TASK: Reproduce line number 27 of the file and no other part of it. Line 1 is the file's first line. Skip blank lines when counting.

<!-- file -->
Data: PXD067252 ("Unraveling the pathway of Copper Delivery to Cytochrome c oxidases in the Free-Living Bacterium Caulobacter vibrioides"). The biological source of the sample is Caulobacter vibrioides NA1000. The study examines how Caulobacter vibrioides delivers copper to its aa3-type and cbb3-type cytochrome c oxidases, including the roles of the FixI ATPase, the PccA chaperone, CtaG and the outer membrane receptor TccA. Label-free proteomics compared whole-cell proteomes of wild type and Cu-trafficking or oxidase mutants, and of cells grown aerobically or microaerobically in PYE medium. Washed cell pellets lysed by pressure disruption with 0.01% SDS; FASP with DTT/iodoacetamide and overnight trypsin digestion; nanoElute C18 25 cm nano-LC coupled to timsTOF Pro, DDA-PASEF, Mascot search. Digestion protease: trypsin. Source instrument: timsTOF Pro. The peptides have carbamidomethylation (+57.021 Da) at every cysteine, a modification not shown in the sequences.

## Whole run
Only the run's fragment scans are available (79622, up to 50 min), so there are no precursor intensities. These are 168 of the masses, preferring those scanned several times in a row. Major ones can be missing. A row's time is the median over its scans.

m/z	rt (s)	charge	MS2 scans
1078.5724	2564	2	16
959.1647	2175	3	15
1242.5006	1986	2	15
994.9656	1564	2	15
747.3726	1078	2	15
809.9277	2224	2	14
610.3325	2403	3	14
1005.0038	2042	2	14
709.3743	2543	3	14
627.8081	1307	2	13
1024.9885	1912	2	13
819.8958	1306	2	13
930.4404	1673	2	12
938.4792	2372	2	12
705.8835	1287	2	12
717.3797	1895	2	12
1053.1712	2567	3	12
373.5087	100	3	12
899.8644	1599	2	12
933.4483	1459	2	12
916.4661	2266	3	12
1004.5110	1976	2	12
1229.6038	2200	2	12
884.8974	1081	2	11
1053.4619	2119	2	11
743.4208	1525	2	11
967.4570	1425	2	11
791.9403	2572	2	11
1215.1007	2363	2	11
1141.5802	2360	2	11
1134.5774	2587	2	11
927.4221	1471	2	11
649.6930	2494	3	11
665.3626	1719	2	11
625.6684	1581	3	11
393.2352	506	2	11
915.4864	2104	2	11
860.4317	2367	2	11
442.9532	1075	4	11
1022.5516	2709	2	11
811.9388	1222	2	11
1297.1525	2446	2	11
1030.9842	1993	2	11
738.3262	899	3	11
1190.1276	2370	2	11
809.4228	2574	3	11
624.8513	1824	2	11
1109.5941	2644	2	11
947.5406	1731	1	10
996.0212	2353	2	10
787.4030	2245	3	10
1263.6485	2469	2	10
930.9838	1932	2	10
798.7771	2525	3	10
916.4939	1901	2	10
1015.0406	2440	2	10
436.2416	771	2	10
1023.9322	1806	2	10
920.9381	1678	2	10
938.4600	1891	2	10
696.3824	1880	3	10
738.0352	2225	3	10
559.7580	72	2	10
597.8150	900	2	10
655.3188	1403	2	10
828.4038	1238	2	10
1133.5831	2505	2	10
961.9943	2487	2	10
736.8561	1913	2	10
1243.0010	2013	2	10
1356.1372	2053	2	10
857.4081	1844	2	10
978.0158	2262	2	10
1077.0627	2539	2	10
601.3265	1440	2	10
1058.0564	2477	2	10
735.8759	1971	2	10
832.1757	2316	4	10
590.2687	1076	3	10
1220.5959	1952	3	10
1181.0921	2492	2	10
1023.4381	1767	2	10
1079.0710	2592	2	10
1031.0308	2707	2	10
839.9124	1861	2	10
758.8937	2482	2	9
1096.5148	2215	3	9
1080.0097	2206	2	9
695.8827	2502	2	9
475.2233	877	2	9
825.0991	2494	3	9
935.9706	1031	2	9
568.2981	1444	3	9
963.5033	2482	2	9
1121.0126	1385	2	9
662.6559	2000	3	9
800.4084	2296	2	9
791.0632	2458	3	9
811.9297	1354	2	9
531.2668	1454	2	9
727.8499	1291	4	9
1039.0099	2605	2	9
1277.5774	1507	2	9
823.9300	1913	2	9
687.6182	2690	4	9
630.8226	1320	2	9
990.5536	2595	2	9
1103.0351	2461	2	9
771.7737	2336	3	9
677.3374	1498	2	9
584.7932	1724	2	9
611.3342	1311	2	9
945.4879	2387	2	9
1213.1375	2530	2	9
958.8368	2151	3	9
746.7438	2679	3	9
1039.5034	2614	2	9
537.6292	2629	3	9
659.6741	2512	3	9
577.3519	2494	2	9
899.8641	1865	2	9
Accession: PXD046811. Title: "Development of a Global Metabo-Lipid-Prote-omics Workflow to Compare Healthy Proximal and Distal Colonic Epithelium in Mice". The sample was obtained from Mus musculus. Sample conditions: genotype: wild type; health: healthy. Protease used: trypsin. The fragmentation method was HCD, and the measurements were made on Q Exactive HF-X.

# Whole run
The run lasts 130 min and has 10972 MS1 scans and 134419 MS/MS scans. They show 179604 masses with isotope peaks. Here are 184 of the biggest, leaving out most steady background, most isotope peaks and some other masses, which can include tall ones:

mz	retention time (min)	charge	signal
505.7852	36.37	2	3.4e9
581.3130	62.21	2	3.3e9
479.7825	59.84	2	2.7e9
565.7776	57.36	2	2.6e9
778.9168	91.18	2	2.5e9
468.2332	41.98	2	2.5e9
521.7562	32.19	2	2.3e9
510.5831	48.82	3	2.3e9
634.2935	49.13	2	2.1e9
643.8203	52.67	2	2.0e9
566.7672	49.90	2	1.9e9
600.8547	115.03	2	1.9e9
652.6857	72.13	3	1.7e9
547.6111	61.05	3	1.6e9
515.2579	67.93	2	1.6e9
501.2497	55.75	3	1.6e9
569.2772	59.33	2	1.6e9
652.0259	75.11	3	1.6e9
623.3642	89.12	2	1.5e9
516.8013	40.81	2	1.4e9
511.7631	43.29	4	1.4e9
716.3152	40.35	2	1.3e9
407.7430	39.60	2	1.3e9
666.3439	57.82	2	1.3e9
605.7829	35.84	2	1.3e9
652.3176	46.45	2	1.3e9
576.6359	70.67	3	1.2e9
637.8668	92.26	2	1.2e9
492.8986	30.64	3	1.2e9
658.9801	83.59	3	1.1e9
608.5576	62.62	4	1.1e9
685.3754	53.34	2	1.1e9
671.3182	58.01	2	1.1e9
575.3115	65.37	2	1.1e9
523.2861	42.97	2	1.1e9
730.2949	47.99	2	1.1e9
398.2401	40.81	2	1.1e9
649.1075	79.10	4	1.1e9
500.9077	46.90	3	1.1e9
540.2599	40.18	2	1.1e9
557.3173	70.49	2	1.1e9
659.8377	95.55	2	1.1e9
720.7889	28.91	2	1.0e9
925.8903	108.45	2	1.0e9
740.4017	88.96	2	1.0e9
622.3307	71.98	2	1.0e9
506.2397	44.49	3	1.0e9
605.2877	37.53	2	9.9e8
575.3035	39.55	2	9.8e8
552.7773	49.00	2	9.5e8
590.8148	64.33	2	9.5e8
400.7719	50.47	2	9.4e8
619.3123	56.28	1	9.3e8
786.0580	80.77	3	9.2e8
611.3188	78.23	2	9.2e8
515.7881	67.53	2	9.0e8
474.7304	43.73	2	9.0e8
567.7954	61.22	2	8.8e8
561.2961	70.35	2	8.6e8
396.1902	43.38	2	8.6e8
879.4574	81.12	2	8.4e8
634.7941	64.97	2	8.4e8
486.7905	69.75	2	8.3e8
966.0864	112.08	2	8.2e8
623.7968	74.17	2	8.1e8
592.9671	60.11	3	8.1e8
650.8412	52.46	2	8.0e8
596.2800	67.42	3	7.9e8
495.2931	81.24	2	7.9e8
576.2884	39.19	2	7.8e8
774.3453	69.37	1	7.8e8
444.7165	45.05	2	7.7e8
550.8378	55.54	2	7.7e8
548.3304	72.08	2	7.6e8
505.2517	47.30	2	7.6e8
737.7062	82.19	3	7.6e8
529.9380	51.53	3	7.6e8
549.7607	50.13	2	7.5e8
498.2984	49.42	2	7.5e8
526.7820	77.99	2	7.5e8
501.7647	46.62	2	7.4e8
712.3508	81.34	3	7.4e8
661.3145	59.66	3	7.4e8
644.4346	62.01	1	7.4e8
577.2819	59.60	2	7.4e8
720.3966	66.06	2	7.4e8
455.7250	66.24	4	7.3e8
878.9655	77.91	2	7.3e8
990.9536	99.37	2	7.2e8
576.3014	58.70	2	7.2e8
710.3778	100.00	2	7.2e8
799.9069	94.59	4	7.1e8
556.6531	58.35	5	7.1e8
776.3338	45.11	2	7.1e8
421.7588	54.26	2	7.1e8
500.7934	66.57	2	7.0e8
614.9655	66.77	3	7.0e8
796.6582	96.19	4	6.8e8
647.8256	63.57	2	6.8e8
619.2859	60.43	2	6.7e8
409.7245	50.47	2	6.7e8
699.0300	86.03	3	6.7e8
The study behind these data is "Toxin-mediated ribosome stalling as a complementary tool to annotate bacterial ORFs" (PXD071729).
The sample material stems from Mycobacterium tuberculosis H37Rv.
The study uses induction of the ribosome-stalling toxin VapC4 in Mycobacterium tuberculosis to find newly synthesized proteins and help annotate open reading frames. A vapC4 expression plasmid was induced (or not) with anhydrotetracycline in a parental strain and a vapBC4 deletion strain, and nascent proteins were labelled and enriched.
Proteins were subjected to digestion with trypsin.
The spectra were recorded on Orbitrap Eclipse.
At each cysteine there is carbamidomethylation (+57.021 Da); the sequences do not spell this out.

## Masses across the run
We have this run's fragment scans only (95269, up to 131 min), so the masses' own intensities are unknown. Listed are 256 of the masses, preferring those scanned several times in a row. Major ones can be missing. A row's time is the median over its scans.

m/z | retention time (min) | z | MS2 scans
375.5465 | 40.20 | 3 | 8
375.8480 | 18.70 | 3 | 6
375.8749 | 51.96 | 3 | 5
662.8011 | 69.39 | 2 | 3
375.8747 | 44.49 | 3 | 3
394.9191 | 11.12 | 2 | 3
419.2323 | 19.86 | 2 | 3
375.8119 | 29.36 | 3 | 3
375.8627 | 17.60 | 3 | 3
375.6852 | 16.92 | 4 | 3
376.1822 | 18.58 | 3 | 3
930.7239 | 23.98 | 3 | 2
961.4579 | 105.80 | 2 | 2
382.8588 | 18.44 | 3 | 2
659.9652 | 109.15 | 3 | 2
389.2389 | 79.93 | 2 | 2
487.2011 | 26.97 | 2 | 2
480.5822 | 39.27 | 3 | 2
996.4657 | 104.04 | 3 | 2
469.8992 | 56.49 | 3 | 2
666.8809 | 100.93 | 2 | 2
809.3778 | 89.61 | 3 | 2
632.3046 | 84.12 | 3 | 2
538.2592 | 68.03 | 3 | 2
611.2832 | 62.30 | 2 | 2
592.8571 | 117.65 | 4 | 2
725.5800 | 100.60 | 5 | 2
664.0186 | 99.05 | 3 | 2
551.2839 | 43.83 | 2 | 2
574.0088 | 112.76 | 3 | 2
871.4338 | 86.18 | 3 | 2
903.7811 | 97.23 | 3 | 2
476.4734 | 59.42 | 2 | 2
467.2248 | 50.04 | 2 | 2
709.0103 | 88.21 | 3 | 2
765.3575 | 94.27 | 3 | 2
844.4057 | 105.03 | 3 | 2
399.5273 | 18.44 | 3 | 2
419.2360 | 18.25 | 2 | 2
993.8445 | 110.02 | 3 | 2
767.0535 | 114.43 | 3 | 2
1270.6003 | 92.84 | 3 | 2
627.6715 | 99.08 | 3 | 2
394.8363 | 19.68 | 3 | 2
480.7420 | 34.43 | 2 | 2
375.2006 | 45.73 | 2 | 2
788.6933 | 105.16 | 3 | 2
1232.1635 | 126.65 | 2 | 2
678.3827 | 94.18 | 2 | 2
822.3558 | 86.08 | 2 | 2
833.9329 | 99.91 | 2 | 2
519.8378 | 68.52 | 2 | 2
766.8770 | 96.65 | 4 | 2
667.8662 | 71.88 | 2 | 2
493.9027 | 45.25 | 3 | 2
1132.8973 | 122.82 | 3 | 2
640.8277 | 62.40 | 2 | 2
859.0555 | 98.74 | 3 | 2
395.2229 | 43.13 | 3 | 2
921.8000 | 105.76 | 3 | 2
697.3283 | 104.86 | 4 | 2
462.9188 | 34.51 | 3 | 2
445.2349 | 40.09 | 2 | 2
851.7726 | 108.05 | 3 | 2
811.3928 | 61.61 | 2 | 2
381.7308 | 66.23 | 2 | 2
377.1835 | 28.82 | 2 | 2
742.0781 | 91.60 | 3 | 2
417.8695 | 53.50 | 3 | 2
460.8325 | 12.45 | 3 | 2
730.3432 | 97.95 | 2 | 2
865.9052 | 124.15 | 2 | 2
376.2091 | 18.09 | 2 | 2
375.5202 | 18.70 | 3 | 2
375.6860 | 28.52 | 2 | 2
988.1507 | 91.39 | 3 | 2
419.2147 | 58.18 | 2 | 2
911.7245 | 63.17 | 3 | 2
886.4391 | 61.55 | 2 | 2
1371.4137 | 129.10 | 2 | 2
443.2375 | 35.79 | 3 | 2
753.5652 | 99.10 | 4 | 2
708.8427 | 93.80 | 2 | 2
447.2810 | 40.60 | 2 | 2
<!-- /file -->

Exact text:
1229.6038	2200	2	12